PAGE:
It should come as no surprise that heart disease is not an isolated issue. Far from it, in fact, heart disease is the number one cause of death across the globe. There are many factors that contribute to the number of people who die from this condition.
Heart attacks and strokes are unique in that they are largely preventable, with proper diet and exercise. The treatments for these conditions are also exceptionally effective, with a survival rate of nearly 90% when medical attention is received fast enough.
The countries most affected by heart disease are, for the most part, low-income or middle income countries.
The reason for this is fairly simple. Some of the factors that contribute to a predisposition for heart disease are genetic. There is nothing you can do to change your genes, which leaves environmental factors. In more developed countries, this means a focus on diet and nutrients. Making sure the foods you are eating are heart healthy is one of the best things you can do to reduce your risk of heart attacks. In low income countries, however, healthy food is generally not readily accessible.
In some countries, people struggle to keep themselves fed at all; they certainly do not have the luxury of selectively eating foods rich in nutrients and vitamins.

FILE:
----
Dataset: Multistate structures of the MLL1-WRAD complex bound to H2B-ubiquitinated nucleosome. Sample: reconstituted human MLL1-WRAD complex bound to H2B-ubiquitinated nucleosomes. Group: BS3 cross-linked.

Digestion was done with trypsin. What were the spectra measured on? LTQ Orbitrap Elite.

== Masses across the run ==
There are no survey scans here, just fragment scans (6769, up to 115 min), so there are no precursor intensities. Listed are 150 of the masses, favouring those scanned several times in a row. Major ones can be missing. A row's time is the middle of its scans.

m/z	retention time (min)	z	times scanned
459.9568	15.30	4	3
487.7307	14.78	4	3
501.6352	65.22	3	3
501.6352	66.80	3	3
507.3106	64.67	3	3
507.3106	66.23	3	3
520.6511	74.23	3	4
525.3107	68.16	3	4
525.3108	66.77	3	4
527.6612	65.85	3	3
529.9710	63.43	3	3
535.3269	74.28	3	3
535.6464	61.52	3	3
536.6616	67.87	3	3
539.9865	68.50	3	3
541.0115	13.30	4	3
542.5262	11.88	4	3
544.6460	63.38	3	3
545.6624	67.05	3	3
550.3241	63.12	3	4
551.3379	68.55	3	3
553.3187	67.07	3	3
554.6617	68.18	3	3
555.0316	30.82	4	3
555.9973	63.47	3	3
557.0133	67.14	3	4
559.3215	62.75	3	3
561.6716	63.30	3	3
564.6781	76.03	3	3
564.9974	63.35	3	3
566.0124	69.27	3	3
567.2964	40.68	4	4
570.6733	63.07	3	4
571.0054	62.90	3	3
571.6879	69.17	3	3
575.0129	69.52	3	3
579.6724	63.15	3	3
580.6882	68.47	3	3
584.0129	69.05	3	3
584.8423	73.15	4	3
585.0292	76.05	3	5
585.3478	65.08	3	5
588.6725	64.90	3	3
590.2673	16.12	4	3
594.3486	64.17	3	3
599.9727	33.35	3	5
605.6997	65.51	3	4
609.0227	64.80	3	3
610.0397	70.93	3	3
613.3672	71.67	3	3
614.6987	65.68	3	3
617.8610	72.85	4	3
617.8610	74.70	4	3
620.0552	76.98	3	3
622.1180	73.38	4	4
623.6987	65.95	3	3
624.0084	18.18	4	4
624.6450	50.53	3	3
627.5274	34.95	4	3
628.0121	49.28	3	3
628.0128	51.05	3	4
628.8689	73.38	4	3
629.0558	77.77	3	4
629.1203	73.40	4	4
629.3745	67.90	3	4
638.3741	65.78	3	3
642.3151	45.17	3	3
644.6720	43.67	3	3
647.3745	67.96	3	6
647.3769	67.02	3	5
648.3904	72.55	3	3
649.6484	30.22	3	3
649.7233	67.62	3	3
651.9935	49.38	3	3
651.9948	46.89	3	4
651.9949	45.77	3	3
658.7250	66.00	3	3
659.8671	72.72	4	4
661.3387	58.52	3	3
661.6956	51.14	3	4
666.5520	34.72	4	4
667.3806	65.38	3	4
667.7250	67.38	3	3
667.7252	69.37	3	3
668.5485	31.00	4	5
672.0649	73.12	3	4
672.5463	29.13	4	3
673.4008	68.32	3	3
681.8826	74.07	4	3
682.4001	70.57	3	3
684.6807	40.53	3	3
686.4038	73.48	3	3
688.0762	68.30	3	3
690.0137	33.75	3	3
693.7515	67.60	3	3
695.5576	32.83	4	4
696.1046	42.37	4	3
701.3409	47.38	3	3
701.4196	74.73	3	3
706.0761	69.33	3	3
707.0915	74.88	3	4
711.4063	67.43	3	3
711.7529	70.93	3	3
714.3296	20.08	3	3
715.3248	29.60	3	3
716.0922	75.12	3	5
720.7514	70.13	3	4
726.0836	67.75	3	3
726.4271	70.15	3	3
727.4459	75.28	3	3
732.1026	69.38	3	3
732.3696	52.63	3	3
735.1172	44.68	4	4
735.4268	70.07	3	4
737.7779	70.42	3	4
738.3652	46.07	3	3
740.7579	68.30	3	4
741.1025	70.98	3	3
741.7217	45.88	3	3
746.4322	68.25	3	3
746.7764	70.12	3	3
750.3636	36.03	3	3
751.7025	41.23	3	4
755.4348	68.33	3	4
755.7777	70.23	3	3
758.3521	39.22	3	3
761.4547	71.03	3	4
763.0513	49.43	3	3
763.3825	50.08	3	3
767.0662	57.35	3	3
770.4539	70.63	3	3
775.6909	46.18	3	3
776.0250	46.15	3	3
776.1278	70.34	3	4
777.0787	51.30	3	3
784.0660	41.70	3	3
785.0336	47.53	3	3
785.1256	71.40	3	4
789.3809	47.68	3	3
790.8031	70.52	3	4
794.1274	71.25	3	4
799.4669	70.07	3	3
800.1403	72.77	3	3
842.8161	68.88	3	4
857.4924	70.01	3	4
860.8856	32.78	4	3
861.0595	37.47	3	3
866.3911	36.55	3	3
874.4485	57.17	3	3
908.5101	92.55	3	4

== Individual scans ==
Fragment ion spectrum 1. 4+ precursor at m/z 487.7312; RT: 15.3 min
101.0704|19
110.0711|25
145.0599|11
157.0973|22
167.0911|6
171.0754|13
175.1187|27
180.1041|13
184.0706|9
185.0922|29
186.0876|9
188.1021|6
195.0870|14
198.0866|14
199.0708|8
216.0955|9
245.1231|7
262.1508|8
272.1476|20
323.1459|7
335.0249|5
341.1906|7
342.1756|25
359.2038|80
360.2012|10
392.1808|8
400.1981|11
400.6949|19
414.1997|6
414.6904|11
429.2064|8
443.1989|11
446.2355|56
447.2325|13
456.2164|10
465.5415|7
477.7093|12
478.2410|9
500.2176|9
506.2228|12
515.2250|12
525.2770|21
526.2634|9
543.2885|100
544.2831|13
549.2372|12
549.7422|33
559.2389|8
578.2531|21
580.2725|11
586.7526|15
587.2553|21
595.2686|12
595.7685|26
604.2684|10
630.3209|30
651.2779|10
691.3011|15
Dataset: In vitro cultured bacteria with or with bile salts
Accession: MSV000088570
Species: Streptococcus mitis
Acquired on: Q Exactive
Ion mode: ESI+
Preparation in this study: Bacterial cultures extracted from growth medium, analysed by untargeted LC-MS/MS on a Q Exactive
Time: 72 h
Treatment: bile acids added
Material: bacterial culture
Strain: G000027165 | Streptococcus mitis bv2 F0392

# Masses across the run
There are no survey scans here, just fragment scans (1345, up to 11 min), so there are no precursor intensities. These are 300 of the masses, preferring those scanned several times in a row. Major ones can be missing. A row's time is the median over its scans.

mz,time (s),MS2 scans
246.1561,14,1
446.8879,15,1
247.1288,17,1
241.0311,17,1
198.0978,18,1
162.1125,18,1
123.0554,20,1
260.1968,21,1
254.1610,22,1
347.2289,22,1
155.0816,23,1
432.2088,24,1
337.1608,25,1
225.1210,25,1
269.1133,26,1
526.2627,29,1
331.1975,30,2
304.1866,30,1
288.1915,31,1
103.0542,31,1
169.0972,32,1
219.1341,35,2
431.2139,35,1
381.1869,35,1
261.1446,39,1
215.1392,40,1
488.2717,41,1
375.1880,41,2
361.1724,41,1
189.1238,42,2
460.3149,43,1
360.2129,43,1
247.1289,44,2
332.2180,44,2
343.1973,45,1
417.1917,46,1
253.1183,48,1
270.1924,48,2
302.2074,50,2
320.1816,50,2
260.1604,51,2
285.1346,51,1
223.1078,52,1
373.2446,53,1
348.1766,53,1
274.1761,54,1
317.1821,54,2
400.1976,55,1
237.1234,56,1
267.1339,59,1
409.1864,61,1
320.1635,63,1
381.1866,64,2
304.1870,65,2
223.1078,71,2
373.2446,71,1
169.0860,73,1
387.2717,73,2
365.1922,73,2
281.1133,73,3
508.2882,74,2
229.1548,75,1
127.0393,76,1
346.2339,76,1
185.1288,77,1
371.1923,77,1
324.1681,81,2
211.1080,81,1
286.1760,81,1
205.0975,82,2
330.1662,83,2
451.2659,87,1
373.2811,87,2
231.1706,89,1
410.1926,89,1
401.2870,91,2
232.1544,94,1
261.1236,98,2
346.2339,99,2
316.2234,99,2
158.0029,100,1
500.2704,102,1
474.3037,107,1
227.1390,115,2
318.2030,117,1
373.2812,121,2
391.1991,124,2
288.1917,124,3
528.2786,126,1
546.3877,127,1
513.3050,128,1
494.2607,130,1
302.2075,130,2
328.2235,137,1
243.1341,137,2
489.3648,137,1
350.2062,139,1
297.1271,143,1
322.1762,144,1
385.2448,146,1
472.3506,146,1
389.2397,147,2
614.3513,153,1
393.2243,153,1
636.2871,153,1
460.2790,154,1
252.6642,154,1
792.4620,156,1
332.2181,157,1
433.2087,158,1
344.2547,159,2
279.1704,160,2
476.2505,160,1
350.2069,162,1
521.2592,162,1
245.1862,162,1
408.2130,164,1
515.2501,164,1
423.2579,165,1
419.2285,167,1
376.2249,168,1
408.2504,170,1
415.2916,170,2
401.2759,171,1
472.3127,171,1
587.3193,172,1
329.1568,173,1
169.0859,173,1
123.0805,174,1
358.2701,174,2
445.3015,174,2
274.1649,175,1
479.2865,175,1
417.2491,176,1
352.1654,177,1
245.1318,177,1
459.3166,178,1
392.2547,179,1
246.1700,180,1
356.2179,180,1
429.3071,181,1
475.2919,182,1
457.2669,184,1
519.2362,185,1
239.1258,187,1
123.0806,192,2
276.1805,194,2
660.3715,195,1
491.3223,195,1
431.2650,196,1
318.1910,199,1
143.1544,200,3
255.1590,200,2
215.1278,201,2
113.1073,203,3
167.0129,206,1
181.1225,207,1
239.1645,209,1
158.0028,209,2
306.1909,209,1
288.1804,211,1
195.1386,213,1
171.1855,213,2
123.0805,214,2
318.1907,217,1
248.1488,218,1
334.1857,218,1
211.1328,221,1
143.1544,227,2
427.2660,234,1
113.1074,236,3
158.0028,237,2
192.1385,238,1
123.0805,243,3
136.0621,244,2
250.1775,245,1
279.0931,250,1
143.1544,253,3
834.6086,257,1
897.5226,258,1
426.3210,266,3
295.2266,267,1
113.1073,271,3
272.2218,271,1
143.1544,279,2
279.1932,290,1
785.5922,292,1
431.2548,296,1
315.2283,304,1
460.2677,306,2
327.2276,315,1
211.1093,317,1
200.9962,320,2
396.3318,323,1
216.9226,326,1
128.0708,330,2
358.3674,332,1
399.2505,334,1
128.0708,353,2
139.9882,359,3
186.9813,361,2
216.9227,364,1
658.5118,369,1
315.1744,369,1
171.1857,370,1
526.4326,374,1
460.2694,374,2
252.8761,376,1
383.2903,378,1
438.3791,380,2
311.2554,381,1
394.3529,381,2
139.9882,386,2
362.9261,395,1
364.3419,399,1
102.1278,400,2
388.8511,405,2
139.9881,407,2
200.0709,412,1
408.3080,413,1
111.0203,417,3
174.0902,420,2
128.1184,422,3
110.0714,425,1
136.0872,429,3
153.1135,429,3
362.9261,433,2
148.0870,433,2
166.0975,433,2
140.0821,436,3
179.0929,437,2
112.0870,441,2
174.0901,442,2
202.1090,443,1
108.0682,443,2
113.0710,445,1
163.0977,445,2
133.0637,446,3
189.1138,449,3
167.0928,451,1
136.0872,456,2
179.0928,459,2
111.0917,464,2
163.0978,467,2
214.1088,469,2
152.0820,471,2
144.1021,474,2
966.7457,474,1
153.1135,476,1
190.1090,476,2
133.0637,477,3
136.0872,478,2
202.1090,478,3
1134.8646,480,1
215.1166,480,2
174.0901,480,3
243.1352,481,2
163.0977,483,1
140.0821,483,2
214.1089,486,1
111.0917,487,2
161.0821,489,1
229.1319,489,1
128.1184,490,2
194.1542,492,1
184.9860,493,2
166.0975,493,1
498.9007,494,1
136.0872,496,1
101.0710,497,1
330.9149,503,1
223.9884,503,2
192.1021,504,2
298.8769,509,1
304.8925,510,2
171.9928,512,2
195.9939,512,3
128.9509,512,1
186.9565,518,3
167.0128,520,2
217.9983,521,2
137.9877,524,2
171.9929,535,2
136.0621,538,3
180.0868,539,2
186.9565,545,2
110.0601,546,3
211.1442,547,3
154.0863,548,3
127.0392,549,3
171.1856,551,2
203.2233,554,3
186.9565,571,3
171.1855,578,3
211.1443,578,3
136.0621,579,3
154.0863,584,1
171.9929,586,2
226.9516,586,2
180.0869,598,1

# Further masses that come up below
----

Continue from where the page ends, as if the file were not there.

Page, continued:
Another reason low income countries are more affected by heart disease is the lack of medical care. When someone suffers a heart attack, the first thing they are told to do is to seek medical care. Life-saving treatment can be administered in the ambulance, thus containing the amount of damage done to the heart. Even failing immediate treatment, patients are given any number of treatments in the hospital that have excellent success rates. Low income countries, however, do not have access to this level of medical care. Of those that do have access to some kind of health professional often lack access to the life-saving medications necessary in the treatment of a heart attack.
With all of these clear advantages, it stands to reason that the United States should have much better numbers concerning heart disease and death. While America certainly fares better than many of the less developed countries on the list, we are not doing well when compared to other developed countries such as Italy and Japan.
With heart disease responsible for so many people world-wide, there is more reason than ever before for a push to educate people on methods for prevention of to heart disease. There is no one in the world immune from a heart attack, but there are certainly those who are much less at risk than others. Education on heart health and tips for wellness could go far in reducing the number of deaths caused by heart disease each year.